Microduino, a leader in easy-to-use STEM products, has expanded its STEM product line to include the code programmable toy (CPT), Itty Bitty Buggy. Microduino sent us an Itty Bitty Buggy to review and it has been like opening Pandora’s box. To put it simply, the Itty Bitty Buggy is a build-your-own robot kit that can be used to make 4 pre-programmed projects or to create a custom build and programming project. An Android or iOS device is connected via Bluetooth and you use the Itty Bitty Buggy app to operate. Adventure parents and children have all been enjoying this easy-to-use CPT.
The base Buggy can be used alone or as the base to build a Sloth, a Ladybug, a Dodo-bird and an Alien. Itty Bitty Buggy connects to any Android or iOS device via Bluetooth. The Itty Bitty Buggy app walks you through visual instructions on how to construct these four configurations (as well as the 3 projects in the upcoming expansion kit). Once you build an Itty Bitty Buggy project, select play mode on the app to begin. The remote control allows you to move the Buggy in any direction using two control toggles. There are also modes that allow the Buggy to follow a line, follow voice commands, and recognize colors as musical notes. You can take the STEAM fun one step further by creating custom code. This takes more experience and requires the use of Scratch, Python or Arduino (C++) programming. Itty Bitty Buggy helps cultivate interest and logical thinking of programming, and provides more opportunity for kids to learn and practice programming. The base buggy is also LEGO-compatible allowing for custom builds.
When we first opened the box we couldn’t wait to see it in action so we set up the Buggy and started playing. My 5-year-old was able to use the remote control with no problem. The Buggy steering alignment was off, but there is a setting to manually adjust the speed and calibration so it can go straight when you direct it forward. The Line Tracing and Music mode were a big hit in our house! Your Buggy will follow a line map which you can draw. It will make its journey along the lines. Change the lines and your Buggy changes its direction, too! Included with the Buggy is a Line Tracing map as well as a large map PDF you can download from the Microduino website. The Line Tracing function requires a line that is 4cm wide which can be cumbersome to draw accurately for young children. We were able to make a couple custom paths using markers and paper, but we found using the computer to print out a custom path was faster. The Voice Commands were not super successful when the kids said the commands. Between the laughing, speech impediments, and excitement, the commands were not easily recognized. The Adventure Parents were more successful in saying commands so they were recognized.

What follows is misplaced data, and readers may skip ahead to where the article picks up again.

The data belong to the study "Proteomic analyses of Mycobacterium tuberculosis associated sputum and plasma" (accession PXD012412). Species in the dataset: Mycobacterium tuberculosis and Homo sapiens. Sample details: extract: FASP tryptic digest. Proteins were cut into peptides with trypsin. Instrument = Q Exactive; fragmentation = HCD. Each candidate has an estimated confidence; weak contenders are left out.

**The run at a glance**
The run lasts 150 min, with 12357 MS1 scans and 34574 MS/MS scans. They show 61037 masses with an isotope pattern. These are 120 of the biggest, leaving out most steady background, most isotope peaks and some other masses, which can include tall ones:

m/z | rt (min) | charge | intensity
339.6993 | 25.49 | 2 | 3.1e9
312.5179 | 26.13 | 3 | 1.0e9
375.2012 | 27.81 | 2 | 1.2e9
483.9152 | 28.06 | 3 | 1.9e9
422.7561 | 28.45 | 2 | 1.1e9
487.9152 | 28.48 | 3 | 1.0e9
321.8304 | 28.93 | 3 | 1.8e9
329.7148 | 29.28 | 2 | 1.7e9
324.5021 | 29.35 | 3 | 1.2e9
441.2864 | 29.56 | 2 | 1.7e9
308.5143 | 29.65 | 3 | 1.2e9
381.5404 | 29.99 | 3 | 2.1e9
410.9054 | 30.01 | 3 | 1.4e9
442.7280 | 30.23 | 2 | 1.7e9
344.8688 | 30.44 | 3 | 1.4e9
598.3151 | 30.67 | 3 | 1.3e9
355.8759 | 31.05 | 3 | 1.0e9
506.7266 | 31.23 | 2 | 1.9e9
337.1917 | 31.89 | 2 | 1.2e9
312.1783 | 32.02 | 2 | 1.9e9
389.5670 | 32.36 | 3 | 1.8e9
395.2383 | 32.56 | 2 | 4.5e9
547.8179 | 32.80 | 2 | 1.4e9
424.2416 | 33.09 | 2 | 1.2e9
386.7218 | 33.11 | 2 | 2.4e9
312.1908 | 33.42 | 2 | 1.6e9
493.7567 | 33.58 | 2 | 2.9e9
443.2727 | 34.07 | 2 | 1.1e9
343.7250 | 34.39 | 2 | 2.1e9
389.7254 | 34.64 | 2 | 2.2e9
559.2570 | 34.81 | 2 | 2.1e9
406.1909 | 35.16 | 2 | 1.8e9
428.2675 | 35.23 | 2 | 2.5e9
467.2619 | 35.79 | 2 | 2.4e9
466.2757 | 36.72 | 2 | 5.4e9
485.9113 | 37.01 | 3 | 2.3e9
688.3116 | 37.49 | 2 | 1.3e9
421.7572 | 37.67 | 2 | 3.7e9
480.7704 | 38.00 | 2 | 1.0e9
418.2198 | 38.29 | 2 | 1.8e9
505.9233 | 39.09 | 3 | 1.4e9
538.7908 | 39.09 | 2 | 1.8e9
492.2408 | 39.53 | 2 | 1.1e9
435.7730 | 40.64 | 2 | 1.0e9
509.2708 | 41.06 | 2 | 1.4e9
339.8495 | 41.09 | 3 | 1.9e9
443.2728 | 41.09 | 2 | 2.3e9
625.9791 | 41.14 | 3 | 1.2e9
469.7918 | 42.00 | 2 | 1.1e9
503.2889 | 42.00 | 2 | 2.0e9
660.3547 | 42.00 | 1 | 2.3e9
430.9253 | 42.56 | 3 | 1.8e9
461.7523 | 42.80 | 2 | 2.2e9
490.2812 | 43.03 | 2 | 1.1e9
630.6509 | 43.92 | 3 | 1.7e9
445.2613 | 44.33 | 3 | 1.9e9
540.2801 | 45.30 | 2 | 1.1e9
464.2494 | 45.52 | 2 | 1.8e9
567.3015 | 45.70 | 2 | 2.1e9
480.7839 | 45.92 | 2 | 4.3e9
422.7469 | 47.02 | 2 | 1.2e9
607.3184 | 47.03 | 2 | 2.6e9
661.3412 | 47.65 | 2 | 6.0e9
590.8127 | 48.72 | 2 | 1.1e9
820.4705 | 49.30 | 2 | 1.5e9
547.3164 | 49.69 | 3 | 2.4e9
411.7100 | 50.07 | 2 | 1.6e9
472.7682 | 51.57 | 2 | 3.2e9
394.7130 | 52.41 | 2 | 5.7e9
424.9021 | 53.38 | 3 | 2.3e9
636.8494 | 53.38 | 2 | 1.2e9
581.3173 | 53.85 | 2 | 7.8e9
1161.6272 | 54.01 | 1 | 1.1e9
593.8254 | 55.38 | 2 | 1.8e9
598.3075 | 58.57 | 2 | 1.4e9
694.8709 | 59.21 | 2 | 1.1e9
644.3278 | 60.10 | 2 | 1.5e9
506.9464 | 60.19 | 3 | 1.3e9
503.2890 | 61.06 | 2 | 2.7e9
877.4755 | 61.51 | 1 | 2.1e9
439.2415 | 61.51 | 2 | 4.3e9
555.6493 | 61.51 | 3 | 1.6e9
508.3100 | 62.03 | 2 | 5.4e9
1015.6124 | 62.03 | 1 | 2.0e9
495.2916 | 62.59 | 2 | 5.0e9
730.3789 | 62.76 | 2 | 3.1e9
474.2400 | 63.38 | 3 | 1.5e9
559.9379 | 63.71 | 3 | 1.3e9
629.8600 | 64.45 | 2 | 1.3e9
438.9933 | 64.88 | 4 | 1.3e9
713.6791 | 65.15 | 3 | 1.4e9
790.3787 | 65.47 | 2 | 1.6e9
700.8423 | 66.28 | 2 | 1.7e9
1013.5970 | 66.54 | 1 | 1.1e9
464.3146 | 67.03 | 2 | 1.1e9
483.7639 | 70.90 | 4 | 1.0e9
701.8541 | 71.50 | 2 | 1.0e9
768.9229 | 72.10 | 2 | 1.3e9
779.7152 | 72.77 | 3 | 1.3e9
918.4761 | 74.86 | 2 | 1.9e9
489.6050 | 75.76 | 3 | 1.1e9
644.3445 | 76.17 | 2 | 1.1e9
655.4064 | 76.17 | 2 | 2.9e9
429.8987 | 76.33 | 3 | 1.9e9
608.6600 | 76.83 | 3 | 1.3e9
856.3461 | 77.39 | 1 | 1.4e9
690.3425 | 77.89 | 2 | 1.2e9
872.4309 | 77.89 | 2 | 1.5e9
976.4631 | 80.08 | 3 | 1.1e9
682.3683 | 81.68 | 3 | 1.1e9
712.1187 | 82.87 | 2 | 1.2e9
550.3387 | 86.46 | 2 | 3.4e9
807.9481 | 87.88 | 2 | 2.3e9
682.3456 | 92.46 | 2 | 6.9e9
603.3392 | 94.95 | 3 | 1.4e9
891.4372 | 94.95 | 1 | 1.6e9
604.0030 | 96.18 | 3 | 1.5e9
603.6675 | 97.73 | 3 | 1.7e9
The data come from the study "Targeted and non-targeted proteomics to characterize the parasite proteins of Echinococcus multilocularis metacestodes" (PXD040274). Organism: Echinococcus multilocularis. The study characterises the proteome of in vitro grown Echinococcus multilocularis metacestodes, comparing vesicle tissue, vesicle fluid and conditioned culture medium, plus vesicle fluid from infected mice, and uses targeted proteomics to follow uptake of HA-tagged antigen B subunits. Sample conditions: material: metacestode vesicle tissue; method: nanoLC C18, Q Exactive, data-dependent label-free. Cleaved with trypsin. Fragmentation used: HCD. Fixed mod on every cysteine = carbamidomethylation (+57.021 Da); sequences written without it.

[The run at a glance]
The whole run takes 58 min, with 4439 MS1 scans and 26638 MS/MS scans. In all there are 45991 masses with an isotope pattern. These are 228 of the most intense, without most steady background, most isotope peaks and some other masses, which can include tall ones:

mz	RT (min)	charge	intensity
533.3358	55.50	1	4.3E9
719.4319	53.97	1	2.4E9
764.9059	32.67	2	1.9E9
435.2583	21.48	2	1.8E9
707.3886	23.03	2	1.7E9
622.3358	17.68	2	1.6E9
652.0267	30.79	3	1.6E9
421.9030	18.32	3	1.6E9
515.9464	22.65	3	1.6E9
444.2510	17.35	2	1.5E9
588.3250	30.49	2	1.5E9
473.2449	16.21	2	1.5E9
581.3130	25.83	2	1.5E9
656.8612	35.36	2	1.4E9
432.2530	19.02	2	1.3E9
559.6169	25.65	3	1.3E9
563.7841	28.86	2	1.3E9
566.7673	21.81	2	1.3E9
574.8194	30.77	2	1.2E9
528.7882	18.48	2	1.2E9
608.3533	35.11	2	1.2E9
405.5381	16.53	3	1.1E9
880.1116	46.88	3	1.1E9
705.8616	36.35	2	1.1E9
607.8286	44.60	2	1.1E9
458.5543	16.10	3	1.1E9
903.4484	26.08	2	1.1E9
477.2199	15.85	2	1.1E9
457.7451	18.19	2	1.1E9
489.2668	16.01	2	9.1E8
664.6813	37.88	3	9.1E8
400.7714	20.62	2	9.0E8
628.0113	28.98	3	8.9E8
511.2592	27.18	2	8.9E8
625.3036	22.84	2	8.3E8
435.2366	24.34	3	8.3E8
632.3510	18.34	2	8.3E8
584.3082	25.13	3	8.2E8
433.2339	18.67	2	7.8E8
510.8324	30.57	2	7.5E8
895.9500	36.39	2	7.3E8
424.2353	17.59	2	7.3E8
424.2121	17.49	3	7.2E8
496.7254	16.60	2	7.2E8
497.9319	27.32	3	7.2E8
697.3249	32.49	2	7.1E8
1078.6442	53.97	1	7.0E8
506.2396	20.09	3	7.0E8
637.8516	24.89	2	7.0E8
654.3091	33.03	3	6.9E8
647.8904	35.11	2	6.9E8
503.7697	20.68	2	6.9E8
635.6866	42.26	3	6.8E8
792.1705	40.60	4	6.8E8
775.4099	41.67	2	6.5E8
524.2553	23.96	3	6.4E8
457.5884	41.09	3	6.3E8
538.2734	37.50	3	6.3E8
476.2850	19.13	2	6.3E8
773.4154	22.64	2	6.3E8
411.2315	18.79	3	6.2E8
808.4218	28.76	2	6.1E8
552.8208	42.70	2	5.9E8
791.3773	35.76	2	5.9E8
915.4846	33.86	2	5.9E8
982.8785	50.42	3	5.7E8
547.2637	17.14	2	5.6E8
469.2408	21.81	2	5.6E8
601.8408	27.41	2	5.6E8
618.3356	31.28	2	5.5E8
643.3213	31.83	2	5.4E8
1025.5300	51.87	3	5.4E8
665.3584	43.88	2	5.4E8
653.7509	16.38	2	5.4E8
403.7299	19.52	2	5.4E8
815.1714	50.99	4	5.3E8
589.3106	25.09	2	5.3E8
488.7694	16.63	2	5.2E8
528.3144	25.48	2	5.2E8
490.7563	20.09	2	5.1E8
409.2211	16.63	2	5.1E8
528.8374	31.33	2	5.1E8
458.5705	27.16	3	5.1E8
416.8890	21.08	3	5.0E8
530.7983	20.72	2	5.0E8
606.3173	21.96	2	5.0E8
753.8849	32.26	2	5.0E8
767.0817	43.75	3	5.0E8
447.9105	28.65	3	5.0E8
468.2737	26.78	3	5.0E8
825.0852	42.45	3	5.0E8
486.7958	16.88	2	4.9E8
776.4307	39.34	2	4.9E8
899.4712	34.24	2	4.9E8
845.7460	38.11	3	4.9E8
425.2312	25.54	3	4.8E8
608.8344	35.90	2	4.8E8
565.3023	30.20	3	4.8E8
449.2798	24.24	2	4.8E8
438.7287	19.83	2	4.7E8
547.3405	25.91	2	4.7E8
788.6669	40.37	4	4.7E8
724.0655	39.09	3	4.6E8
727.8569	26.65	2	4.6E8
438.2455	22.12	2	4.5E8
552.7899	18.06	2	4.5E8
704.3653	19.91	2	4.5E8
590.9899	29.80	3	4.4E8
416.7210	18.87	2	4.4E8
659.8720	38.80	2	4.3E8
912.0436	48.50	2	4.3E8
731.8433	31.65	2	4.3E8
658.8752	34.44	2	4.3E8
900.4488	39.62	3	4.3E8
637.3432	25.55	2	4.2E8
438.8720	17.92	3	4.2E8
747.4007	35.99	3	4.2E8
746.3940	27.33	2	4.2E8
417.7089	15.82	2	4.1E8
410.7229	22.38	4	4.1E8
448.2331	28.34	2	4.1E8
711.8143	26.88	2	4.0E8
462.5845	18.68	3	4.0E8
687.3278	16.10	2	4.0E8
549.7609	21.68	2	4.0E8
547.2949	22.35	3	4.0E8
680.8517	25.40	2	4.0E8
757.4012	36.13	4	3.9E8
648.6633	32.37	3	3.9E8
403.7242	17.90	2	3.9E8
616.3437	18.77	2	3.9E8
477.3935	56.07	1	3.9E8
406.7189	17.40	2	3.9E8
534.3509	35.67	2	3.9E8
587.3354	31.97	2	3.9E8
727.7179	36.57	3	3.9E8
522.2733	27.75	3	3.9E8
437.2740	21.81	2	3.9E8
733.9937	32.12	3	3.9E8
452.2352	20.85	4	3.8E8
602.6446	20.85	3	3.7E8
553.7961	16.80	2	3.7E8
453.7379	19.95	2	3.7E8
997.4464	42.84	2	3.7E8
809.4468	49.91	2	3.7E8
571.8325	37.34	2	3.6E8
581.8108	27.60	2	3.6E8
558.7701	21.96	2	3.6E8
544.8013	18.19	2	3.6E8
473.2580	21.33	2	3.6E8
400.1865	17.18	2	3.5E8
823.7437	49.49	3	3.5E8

Your Buggy will recognize colors too! With Musical Color Recognition every color represents a musical note, so you can also create a beautiful musical world. The Music mode is very interesting because it introduces the do re mi music notes allowing kids to compose their own songs or try to recreate known songs using the 7 notes. The Buggy plays notes based on color and the included map has a small keyboard, but we found it awkward to use for creating music. The buggy produces loud notes which made practicing in Music mode a very noisy experience. The large map PDF also has a keyboard and includes a song. We made our own compositions on the computer to print out because it was easier than trying to draw the colors on paper.
Once we had exhausted the play modes for the Buggy we started building the other projects: Sloth, Ladybug, Dodo-bird & Alien. The Sloth was everyone’s favorite even though it has the fewest play modes. The Sloth is a slow climber that can move across objects resembling limbs. The claws occasionally get stuck or miss the target causing an arm to slip off and the sloth cannot move until it is adjusted. The novelty of a climbing robot was worth the occasional hang up. We tried letting our Sloth climb on everything in the house, but the kids favorite was when it climbed up and down their arms! The Ladybug crawls around, can follow lines, use voice commands, and play music. With 6 legs, the movement is more cumbersome than agile. We laughed out loud the first time we saw the little legs start moving. The Dodo Bird flaps its wings as it crawls around in cruise mode, following a line, using voice commands and playing music. The kids loved the flapping wings and asked a lot of questions about real Dodo birds. The Alien is a different play experience because it doesn’t move. The Voice Commands can ‘wake up’ the alien with a “Hello” and then ‘shake hands’. The Alien is more interactive without the app than the others and the kids loved playing with it. Overall the open-ended play opportunities and extensive STEAM value outweigh the aspects we didn’t love about the Itty Bitty Buggy.
- Recommended for kids 8 and up.
- Great STEAM value (engineering, programming, physics, technology, music composition and design)
- Start base Buggy expansion pack and mCookie compatibility allow for very complex STEAM projects.
- Supports & teaches Scratch, Python and Arduino (C++) programming although no coding is required.
- Fair price: currently $59.99 on www.microduino.com.
- Great online resources for inspiration and assistance.
- Easy to use with in app picture build directions and play information.